Janesville School Board starts chewing on 2012-13 budget
JANESVILLE The Janesville School Board gave a nod to the administration Tuesday to get creative about solving next year’s budget crunch.
The board is facing a multimillion-dollar budget hole for the second year in a row.
Board member Lori Stottler said she wanted to send a message to the administration that it should not shy away from creative solutions.
Specifically, Stottler wanted the board to come to a consensus that “repurposing” a school building would be possible, even though the board voted in September not to close any elementary schools in 2012.
Stottler noted that the budget gap is daunting, and with 85 percent of district expenses going to pay and benefits, layoffs are on the table. Other board members previously have suggested layoffs of 100 people or more.
“We know we’re going to make a lot of cuts,” Stottler said.
The administration should also consider consolidating functions in buildings where space is available, Stottler said. Franklin Middle School was mentioned as one place that has room to spare.
The board did not vote, but board members did not dispute Stottler. Stottler took that as a sign of consensus.
Superintendent Karen Schulte said the administration has not dropped the idea of repurposing school buildings. She said officials are working with landlords of buildings that house charter schools to map out what is possible.
Board member Karl Dommershausen suggested a spe2cial meeting to discuss ways to save on staff, curriculum and class sizes.
“I think they (the administration) need direction as to how we’re going to approach all this,” Dommershausen said.
Schulte said her staff is already working on plans to address the budget gap.
District Chief Financial Officer Keith Pennington said after the meeting that his estimate from several months back of a $9 million budget gap for 2012-13 might be either high or low. He is working on a new estimate.
Stottler said after the meeting that the board has “hammered” the administration in recent years, to the point where the administration is reluctant to perform to its abilities, so she wanted to “empower” the administration.
“They need to be reassured that we believe in the people we hired to bring creative solutions to continue to provide for our priorities,” within budget constraints, Stottler said.
Every family is likely to feel effects of those constraints next year, Stottler said. Stottler blamed the situation on “devastating” cuts in state aid.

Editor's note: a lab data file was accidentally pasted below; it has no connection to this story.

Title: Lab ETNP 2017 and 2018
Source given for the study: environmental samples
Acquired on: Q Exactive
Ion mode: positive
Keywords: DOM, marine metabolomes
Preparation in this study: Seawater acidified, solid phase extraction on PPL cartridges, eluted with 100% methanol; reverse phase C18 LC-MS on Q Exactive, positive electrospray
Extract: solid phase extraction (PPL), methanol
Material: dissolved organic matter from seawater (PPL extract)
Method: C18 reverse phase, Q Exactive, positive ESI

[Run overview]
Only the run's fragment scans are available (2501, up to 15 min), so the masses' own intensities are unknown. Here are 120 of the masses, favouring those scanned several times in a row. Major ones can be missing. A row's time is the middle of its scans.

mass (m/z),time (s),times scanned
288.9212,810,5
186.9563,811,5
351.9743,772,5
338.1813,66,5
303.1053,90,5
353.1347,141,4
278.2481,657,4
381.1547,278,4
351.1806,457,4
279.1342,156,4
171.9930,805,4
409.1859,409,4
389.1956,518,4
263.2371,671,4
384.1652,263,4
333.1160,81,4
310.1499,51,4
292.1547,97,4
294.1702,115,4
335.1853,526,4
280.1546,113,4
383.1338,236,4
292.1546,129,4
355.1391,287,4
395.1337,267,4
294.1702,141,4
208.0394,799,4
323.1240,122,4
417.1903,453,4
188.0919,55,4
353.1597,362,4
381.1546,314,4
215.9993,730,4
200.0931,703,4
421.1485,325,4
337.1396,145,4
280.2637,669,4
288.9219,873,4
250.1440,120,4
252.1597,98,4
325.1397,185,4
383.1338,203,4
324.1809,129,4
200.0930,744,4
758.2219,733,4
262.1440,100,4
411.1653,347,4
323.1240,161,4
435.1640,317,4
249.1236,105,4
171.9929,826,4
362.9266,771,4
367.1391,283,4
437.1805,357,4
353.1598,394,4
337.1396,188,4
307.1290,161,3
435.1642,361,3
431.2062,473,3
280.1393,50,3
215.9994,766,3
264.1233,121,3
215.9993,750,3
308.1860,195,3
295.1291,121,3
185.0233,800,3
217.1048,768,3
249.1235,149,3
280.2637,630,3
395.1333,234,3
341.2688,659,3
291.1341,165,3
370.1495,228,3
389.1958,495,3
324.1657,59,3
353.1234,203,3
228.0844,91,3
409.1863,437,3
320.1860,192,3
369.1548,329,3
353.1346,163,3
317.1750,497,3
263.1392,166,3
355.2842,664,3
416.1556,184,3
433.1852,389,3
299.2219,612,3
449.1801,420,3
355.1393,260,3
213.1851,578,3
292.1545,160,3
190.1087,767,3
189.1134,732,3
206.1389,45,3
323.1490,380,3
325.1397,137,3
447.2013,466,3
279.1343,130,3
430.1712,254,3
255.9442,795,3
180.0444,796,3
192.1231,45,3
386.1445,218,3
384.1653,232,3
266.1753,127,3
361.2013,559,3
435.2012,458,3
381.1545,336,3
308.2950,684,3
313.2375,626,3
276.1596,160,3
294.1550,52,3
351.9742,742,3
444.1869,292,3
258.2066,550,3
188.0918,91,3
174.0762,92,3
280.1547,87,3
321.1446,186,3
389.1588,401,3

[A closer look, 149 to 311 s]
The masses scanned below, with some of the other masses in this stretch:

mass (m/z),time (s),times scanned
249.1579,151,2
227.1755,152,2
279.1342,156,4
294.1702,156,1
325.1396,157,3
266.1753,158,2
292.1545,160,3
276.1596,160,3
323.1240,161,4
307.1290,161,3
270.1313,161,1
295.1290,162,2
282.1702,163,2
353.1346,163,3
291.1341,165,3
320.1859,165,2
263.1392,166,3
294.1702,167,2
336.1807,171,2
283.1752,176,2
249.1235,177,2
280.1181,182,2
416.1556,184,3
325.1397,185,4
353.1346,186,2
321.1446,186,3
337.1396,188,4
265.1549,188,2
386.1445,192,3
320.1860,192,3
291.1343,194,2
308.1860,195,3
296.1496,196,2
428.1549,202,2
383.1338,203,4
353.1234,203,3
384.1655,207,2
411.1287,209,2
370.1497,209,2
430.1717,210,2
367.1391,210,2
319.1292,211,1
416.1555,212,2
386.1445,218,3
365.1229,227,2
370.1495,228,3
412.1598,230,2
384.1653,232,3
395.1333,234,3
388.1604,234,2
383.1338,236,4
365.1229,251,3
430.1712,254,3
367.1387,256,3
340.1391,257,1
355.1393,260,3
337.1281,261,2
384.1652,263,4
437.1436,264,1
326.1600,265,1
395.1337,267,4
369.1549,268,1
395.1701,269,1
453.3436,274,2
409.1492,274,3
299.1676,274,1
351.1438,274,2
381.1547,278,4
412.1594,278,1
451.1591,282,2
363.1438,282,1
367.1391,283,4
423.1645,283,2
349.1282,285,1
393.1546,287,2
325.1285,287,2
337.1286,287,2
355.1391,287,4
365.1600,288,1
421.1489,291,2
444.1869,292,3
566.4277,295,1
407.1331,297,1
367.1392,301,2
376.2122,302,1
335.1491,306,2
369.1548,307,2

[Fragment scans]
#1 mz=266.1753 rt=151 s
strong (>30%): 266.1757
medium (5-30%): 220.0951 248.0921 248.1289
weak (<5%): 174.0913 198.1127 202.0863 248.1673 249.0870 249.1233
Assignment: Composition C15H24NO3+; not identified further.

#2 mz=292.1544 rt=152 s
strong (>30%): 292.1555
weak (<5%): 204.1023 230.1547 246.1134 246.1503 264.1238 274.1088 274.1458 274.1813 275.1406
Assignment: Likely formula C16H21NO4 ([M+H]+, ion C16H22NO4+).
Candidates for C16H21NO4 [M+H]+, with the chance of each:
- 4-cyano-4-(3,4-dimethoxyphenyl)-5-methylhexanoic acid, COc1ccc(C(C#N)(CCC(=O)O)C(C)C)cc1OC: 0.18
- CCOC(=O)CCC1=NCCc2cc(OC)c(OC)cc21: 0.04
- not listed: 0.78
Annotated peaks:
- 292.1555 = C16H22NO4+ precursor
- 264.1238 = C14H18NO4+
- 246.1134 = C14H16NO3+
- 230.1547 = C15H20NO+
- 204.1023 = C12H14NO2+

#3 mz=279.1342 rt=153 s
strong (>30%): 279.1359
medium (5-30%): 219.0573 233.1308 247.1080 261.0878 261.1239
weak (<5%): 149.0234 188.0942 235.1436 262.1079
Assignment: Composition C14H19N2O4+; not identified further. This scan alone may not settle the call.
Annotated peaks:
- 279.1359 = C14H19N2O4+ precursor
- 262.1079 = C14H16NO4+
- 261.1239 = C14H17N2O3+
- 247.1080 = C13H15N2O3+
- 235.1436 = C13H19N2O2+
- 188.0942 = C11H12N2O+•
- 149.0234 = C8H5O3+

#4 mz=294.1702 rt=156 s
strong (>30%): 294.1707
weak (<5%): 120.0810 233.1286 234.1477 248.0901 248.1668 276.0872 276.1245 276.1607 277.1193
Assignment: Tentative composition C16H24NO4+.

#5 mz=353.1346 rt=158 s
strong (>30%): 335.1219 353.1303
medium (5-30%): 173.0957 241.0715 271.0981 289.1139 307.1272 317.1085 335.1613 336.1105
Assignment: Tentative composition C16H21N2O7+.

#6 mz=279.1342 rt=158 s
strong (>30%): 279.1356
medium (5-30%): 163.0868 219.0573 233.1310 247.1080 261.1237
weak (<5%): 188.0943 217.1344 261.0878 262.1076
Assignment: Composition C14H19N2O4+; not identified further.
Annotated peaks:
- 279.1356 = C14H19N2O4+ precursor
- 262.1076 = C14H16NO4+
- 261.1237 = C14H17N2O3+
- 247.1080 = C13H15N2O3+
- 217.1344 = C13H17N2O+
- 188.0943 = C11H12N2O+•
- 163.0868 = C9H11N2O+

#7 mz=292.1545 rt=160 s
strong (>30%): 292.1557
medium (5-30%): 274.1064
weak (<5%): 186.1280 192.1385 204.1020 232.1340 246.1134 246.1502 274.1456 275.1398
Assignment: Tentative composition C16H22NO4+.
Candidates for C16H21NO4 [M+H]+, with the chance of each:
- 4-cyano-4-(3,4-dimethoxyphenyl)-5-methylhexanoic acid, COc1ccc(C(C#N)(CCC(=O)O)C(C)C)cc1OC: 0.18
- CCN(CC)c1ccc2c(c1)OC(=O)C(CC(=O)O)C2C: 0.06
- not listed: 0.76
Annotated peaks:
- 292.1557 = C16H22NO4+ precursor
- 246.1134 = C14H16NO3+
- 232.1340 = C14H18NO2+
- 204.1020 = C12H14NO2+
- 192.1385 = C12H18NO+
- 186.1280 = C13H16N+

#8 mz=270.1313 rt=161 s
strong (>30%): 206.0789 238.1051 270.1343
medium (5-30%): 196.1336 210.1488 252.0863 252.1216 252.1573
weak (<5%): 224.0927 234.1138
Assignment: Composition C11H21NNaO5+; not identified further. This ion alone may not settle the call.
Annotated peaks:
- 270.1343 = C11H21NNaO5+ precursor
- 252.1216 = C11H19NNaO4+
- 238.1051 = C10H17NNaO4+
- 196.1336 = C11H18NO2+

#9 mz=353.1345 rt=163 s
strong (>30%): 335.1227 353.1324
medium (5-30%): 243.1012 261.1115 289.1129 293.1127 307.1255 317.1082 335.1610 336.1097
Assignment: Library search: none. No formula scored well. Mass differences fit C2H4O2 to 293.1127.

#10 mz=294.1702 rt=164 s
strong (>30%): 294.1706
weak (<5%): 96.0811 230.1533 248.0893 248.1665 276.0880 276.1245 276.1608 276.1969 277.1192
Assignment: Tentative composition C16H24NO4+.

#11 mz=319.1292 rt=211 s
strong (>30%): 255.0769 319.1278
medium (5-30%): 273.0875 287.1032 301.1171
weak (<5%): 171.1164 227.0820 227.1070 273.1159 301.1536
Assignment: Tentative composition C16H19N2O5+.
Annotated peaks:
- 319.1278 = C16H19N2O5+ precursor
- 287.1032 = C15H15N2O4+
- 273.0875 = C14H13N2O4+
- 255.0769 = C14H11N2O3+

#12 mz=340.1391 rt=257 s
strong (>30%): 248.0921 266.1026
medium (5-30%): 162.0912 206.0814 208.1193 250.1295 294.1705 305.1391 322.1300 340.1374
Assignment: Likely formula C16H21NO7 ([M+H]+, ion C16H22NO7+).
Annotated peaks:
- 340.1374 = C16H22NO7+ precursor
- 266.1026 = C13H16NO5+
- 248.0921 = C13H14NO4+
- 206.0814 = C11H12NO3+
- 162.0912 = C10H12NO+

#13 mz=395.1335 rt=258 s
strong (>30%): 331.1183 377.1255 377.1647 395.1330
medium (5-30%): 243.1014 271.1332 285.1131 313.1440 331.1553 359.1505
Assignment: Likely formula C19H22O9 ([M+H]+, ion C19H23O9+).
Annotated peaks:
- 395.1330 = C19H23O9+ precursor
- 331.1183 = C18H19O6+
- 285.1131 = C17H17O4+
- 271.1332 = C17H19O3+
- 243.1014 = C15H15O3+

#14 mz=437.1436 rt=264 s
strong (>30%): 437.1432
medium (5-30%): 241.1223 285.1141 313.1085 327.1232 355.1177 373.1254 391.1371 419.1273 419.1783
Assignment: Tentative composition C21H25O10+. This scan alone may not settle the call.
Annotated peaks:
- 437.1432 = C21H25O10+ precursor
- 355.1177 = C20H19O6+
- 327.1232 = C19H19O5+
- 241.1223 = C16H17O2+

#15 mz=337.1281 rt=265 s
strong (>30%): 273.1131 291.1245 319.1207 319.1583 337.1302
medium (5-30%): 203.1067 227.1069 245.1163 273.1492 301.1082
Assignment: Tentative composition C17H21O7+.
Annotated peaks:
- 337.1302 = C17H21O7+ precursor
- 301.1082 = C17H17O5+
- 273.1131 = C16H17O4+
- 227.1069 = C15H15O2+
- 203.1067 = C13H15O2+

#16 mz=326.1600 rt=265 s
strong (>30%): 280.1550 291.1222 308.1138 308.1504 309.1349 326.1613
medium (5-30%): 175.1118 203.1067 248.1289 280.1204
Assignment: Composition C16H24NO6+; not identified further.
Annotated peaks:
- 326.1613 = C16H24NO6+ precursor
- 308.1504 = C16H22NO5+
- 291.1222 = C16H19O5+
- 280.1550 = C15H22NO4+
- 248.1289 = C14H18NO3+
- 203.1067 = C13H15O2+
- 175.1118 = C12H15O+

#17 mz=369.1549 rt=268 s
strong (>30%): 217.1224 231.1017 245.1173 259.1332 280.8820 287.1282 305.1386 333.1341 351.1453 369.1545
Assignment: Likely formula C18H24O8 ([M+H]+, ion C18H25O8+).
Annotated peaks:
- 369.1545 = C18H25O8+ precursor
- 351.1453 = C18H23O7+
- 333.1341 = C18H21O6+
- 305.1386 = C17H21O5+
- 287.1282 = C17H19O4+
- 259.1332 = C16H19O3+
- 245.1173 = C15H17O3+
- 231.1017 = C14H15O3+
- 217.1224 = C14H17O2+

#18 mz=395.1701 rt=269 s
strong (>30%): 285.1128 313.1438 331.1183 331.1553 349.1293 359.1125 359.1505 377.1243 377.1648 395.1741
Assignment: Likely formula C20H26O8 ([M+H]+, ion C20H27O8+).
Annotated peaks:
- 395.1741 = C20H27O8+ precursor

If the administration proposes it, the board should entertain a plan that would disperse elementary school students to other buildings and move a charter school—now in rented space—into the open building, Stottler said.
But Schulte said after the meeting that she thought she made it clear that the board was to decide by Oct. 1 on any school closings to give the administration enough time to plan. That deadline has passed, so there will be no school closings in 2012, Schulte said.
The main hindrance to closing a school 10 months from now is the school-staffing plan, which is already being worked on, Schulte said.
While adjusting the staffing plan now to accommodate a school closing would not work, Schulte said, the plan could be adjusted to accommodate larger class sizes.
Larger class sizes would require a change in board policy, noted Steve Sperry, the director in charge of the staffing plan.
It’s not clear what the next steps will be in solving the district’s 2012-13 budget problems, but if layoffs of administrators, social workers or physical/occupational therapists are in the cards, the board will have to decide soon.
State law requires that workers in those positions must be notified of layoffs in the January before the following school year. Last year, the board decided in December to cut an assistant principal.
Superintendent Karen Schulte said Monday that cuts to those positions have already been discussed at her cabinet meetings. She said the cuts to those jobs this year were “thorough,” so she’s not sure there will be more next year.
“I am certainly looking at things again and looking at our enrollments,” Schulte said.